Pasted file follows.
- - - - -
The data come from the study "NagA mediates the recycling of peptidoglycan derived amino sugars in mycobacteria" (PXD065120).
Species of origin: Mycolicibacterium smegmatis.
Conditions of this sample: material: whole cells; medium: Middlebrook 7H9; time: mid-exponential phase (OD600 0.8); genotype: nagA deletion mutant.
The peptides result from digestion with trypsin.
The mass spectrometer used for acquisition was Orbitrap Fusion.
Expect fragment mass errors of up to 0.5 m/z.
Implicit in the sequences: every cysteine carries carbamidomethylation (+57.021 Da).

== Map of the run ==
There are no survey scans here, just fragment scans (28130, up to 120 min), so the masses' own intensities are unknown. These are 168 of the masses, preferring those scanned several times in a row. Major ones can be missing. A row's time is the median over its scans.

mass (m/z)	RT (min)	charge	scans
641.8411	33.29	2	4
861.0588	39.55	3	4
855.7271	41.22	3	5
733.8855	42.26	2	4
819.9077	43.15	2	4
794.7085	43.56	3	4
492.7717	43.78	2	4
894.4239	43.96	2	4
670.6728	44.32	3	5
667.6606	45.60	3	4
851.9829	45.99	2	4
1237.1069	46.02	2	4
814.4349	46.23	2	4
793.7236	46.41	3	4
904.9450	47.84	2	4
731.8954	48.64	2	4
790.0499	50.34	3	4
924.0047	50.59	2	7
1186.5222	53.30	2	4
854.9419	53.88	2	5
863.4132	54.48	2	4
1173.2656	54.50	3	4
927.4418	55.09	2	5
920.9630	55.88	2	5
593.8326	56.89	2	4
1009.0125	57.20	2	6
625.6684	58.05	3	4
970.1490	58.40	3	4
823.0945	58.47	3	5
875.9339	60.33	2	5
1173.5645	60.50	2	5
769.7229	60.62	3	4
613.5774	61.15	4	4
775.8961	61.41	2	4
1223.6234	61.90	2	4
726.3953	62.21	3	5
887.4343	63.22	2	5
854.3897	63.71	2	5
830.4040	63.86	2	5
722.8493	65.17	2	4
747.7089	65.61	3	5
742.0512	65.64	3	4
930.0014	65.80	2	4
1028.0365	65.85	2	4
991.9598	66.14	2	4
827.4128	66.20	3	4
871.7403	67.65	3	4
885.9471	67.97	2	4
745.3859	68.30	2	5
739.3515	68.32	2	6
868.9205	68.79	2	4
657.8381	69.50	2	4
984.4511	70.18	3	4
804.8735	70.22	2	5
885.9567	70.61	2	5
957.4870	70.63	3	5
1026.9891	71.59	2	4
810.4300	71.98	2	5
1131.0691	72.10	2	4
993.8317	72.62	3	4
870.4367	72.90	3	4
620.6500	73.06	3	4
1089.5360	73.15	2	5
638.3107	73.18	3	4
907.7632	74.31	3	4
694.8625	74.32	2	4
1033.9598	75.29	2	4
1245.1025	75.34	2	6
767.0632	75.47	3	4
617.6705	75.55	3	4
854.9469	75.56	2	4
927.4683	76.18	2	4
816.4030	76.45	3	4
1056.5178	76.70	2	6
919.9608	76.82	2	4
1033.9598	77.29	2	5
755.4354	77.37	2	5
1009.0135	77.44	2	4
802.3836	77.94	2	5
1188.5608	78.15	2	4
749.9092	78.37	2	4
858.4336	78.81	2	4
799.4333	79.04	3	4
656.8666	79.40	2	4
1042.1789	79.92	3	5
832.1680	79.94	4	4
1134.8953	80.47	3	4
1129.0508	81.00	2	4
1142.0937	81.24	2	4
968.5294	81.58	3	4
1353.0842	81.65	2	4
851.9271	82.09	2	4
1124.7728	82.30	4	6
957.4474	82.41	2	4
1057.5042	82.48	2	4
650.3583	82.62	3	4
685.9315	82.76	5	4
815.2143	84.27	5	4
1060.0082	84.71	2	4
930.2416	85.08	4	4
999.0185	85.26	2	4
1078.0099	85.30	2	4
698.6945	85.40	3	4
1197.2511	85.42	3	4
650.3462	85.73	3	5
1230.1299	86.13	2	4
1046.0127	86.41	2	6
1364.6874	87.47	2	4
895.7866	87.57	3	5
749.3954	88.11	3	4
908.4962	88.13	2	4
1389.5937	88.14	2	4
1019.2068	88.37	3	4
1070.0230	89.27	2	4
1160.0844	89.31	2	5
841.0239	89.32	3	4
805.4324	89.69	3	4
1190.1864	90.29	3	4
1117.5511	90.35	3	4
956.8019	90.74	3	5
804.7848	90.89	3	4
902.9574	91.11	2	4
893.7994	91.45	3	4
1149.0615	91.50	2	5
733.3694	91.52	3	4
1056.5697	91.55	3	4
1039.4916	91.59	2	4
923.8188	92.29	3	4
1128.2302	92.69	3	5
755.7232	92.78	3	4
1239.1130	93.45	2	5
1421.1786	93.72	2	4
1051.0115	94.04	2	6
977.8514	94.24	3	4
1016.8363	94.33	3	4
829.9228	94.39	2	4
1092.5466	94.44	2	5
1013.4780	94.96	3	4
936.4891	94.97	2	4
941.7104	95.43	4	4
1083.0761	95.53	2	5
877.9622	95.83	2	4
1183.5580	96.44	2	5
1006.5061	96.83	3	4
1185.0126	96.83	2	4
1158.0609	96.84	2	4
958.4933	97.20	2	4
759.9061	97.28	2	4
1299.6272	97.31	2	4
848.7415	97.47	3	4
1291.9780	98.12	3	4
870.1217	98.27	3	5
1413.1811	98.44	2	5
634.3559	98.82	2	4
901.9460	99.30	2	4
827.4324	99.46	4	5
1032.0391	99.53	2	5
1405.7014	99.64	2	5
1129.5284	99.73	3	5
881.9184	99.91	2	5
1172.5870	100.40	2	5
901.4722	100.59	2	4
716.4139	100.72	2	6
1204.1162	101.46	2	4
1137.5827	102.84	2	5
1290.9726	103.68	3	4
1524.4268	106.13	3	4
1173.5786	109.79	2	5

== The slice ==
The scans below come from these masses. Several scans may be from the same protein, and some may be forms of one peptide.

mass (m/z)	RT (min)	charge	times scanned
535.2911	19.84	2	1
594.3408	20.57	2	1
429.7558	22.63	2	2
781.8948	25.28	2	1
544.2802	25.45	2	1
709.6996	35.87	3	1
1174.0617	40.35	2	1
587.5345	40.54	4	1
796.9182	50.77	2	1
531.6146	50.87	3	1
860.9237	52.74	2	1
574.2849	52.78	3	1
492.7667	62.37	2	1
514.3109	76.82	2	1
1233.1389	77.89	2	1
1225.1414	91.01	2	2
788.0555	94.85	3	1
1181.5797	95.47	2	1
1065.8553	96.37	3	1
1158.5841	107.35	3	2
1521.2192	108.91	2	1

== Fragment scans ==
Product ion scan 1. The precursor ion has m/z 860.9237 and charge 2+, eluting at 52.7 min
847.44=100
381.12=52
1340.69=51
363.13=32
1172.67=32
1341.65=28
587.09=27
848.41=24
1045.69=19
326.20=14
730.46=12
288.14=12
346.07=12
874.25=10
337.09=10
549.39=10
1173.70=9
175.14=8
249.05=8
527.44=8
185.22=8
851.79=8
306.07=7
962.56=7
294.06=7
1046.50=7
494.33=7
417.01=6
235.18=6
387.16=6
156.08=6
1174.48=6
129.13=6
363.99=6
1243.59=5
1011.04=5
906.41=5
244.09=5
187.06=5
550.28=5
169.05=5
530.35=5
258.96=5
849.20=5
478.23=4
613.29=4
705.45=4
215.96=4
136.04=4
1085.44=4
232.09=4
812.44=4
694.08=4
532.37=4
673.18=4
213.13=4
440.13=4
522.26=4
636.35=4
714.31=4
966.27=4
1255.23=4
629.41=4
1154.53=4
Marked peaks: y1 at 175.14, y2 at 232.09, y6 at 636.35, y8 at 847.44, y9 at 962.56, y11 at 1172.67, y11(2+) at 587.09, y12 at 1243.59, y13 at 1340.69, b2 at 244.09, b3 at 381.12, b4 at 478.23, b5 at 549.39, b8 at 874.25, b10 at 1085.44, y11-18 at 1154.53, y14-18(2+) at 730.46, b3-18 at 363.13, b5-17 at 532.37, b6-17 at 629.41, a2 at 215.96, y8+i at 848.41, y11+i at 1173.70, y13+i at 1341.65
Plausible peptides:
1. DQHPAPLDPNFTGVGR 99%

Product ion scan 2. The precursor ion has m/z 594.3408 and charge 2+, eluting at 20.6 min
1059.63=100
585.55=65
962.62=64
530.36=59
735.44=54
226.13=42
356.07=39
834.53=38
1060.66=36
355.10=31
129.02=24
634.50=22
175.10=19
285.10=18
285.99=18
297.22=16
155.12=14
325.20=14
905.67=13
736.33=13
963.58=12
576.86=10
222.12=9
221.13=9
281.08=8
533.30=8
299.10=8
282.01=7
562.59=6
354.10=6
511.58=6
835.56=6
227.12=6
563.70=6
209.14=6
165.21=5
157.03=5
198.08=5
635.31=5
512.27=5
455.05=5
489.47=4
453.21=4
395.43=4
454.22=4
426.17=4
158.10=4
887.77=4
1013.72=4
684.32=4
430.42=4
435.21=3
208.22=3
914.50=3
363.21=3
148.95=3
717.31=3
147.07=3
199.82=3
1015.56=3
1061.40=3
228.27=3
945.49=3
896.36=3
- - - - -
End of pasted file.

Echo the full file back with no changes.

The data come from the study "NagA mediates the recycling of peptidoglycan derived amino sugars in mycobacteria" (PXD065120).
Species of origin: Mycolicibacterium smegmatis.
Conditions of this sample: material: whole cells; medium: Middlebrook 7H9; time: mid-exponential phase (OD600 0.8); genotype: nagA deletion mutant.
The peptides result from digestion with trypsin.
The mass spectrometer used for acquisition was Orbitrap Fusion.
Expect fragment mass errors of up to 0.5 m/z.
Implicit in the sequences: every cysteine carries carbamidomethylation (+57.021 Da).

== Map of the run ==
There are no survey scans here, just fragment scans (28130, up to 120 min), so the masses' own intensities are unknown. These are 168 of the masses, preferring those scanned several times in a row. Major ones can be missing. A row's time is the median over its scans.

mass (m/z)	RT (min)	charge	scans
641.8411	33.29	2	4
861.0588	39.55	3	4
855.7271	41.22	3	5
733.8855	42.26	2	4
819.9077	43.15	2	4
794.7085	43.56	3	4
492.7717	43.78	2	4
894.4239	43.96	2	4
670.6728	44.32	3	5
667.6606	45.60	3	4
851.9829	45.99	2	4
1237.1069	46.02	2	4
814.4349	46.23	2	4
793.7236	46.41	3	4
904.9450	47.84	2	4
731.8954	48.64	2	4
790.0499	50.34	3	4
924.0047	50.59	2	7
1186.5222	53.30	2	4
854.9419	53.88	2	5
863.4132	54.48	2	4
1173.2656	54.50	3	4
927.4418	55.09	2	5
920.9630	55.88	2	5
593.8326	56.89	2	4
1009.0125	57.20	2	6
625.6684	58.05	3	4
970.1490	58.40	3	4
823.0945	58.47	3	5
875.9339	60.33	2	5
1173.5645	60.50	2	5
769.7229	60.62	3	4
613.5774	61.15	4	4
775.8961	61.41	2	4
1223.6234	61.90	2	4
726.3953	62.21	3	5
887.4343	63.22	2	5
854.3897	63.71	2	5
830.4040	63.86	2	5
722.8493	65.17	2	4
747.7089	65.61	3	5
742.0512	65.64	3	4
930.0014	65.80	2	4
1028.0365	65.85	2	4
991.9598	66.14	2	4
827.4128	66.20	3	4
871.7403	67.65	3	4
885.9471	67.97	2	4
745.3859	68.30	2	5
739.3515	68.32	2	6
868.9205	68.79	2	4
657.8381	69.50	2	4
984.4511	70.18	3	4
804.8735	70.22	2	5
885.9567	70.61	2	5
957.4870	70.63	3	5
1026.9891	71.59	2	4
810.4300	71.98	2	5
1131.0691	72.10	2	4
993.8317	72.62	3	4
870.4367	72.90	3	4
620.6500	73.06	3	4
1089.5360	73.15	2	5
638.3107	73.18	3	4
907.7632	74.31	3	4
694.8625	74.32	2	4
1033.9598	75.29	2	4
1245.1025	75.34	2	6
767.0632	75.47	3	4
617.6705	75.55	3	4
854.9469	75.56	2	4
927.4683	76.18	2	4
816.4030	76.45	3	4
1056.5178	76.70	2	6
919.9608	76.82	2	4
1033.9598	77.29	2	5
755.4354	77.37	2	5
1009.0135	77.44	2	4
802.3836	77.94	2	5
1188.5608	78.15	2	4
749.9092	78.37	2	4
858.4336	78.81	2	4
799.4333	79.04	3	4
656.8666	79.40	2	4
1042.1789	79.92	3	5
832.1680	79.94	4	4
1134.8953	80.47	3	4
1129.0508	81.00	2	4
1142.0937	81.24	2	4
968.5294	81.58	3	4
1353.0842	81.65	2	4
851.9271	82.09	2	4
1124.7728	82.30	4	6
957.4474	82.41	2	4
1057.5042	82.48	2	4
650.3583	82.62	3	4
685.9315	82.76	5	4
815.2143	84.27	5	4
1060.0082	84.71	2	4
930.2416	85.08	4	4
999.0185	85.26	2	4
1078.0099	85.30	2	4
698.6945	85.40	3	4
1197.2511	85.42	3	4
650.3462	85.73	3	5
1230.1299	86.13	2	4
1046.0127	86.41	2	6
1364.6874	87.47	2	4
895.7866	87.57	3	5
749.3954	88.11	3	4
908.4962	88.13	2	4
1389.5937	88.14	2	4
1019.2068	88.37	3	4
1070.0230	89.27	2	4
1160.0844	89.31	2	5
841.0239	89.32	3	4
805.4324	89.69	3	4
1190.1864	90.29	3	4
1117.5511	90.35	3	4
956.8019	90.74	3	5
804.7848	90.89	3	4
902.9574	91.11	2	4
893.7994	91.45	3	4
1149.0615	91.50	2	5
733.3694	91.52	3	4
1056.5697	91.55	3	4
1039.4916	91.59	2	4
923.8188	92.29	3	4
1128.2302	92.69	3	5
755.7232	92.78	3	4
1239.1130	93.45	2	5
1421.1786	93.72	2	4
1051.0115	94.04	2	6
977.8514	94.24	3	4
1016.8363	94.33	3	4
829.9228	94.39	2	4
1092.5466	94.44	2	5
1013.4780	94.96	3	4
936.4891	94.97	2	4
941.7104	95.43	4	4
1083.0761	95.53	2	5
877.9622	95.83	2	4
1183.5580	96.44	2	5
1006.5061	96.83	3	4
1185.0126	96.83	2	4
1158.0609	96.84	2	4
958.4933	97.20	2	4
759.9061	97.28	2	4
1299.6272	97.31	2	4
848.7415	97.47	3	4
1291.9780	98.12	3	4
870.1217	98.27	3	5
1413.1811	98.44	2	5
634.3559	98.82	2	4
901.9460	99.30	2	4
827.4324	99.46	4	5
1032.0391	99.53	2	5
1405.7014	99.64	2	5
1129.5284	99.73	3	5
881.9184	99.91	2	5
1172.5870	100.40	2	5
901.4722	100.59	2	4
716.4139	100.72	2	6
1204.1162	101.46	2	4
1137.5827	102.84	2	5
1290.9726	103.68	3	4
1524.4268	106.13	3	4
1173.5786	109.79	2	5

== The slice ==
The scans below come from these masses. Several scans may be from the same protein, and some may be forms of one peptide.

mass (m/z)	RT (min)	charge	times scanned
535.2911	19.84	2	1
594.3408	20.57	2	1
429.7558	22.63	2	2
781.8948	25.28	2	1
544.2802	25.45	2	1
709.6996	35.87	3	1
1174.0617	40.35	2	1
587.5345	40.54	4	1
796.9182	50.77	2	1
531.6146	50.87	3	1
860.9237	52.74	2	1
574.2849	52.78	3	1
492.7667	62.37	2	1
514.3109	76.82	2	1
1233.1389	77.89	2	1
1225.1414	91.01	2	2
788.0555	94.85	3	1
1181.5797	95.47	2	1
1065.8553	96.37	3	1
1158.5841	107.35	3	2
1521.2192	108.91	2	1

== Fragment scans ==
Product ion scan 1. The precursor ion has m/z 860.9237 and charge 2+, eluting at 52.7 min
847.44=100
381.12=52
1340.69=51
363.13=32
1172.67=32
1341.65=28
587.09=27
848.41=24
1045.69=19
326.20=14
730.46=12
288.14=12
346.07=12
874.25=10
337.09=10
549.39=10
1173.70=9
175.14=8
249.05=8
527.44=8
185.22=8
851.79=8
306.07=7
962.56=7
294.06=7
1046.50=7
494.33=7
417.01=6
235.18=6
387.16=6
156.08=6
1174.48=6
129.13=6
363.99=6
1243.59=5
1011.04=5
906.41=5
244.09=5
187.06=5
550.28=5
169.05=5
530.35=5
258.96=5
849.20=5
478.23=4
613.29=4
705.45=4
215.96=4
136.04=4
1085.44=4
232.09=4
812.44=4
694.08=4
532.37=4
673.18=4
213.13=4
440.13=4
522.26=4
636.35=4
714.31=4
966.27=4
1255.23=4
629.41=4
1154.53=4
Marked peaks: y1 at 175.14, y2 at 232.09, y6 at 636.35, y8 at 847.44, y9 at 962.56, y11 at 1172.67, y11(2+) at 587.09, y12 at 1243.59, y13 at 1340.69, b2 at 244.09, b3 at 381.12, b4 at 478.23, b5 at 549.39, b8 at 874.25, b10 at 1085.44, y11-18 at 1154.53, y14-18(2+) at 730.46, b3-18 at 363.13, b5-17 at 532.37, b6-17 at 629.41, a2 at 215.96, y8+i at 848.41, y11+i at 1173.70, y13+i at 1341.65
Plausible peptides:
1. DQHPAPLDPNFTGVGR 99%

Product ion scan 2. The precursor ion has m/z 594.3408 and charge 2+, eluting at 20.6 min
1059.63=100
585.55=65
962.62=64
530.36=59
735.44=54
226.13=42
356.07=39
834.53=38
1060.66=36
355.10=31
129.02=24
634.50=22
175.10=19
285.10=18
285.99=18
297.22=16
155.12=14
325.20=14
905.67=13
736.33=13
963.58=12
576.86=10
222.12=9
221.13=9
281.08=8
533.30=8
299.10=8
282.01=7
562.59=6
354.10=6
511.58=6
835.56=6
227.12=6
563.70=6
209.14=6
165.21=5
157.03=5
198.08=5
635.31=5
512.27=5
455.05=5
489.47=4
453.21=4
395.43=4
454.22=4
426.17=4
158.10=4
887.77=4
1013.72=4
684.32=4
430.42=4
435.21=3
208.22=3
914.50=3
363.21=3
148.95=3
717.31=3
147.07=3
199.82=3
1015.56=3
1061.40=3
228.27=3
945.49=3
896.36=3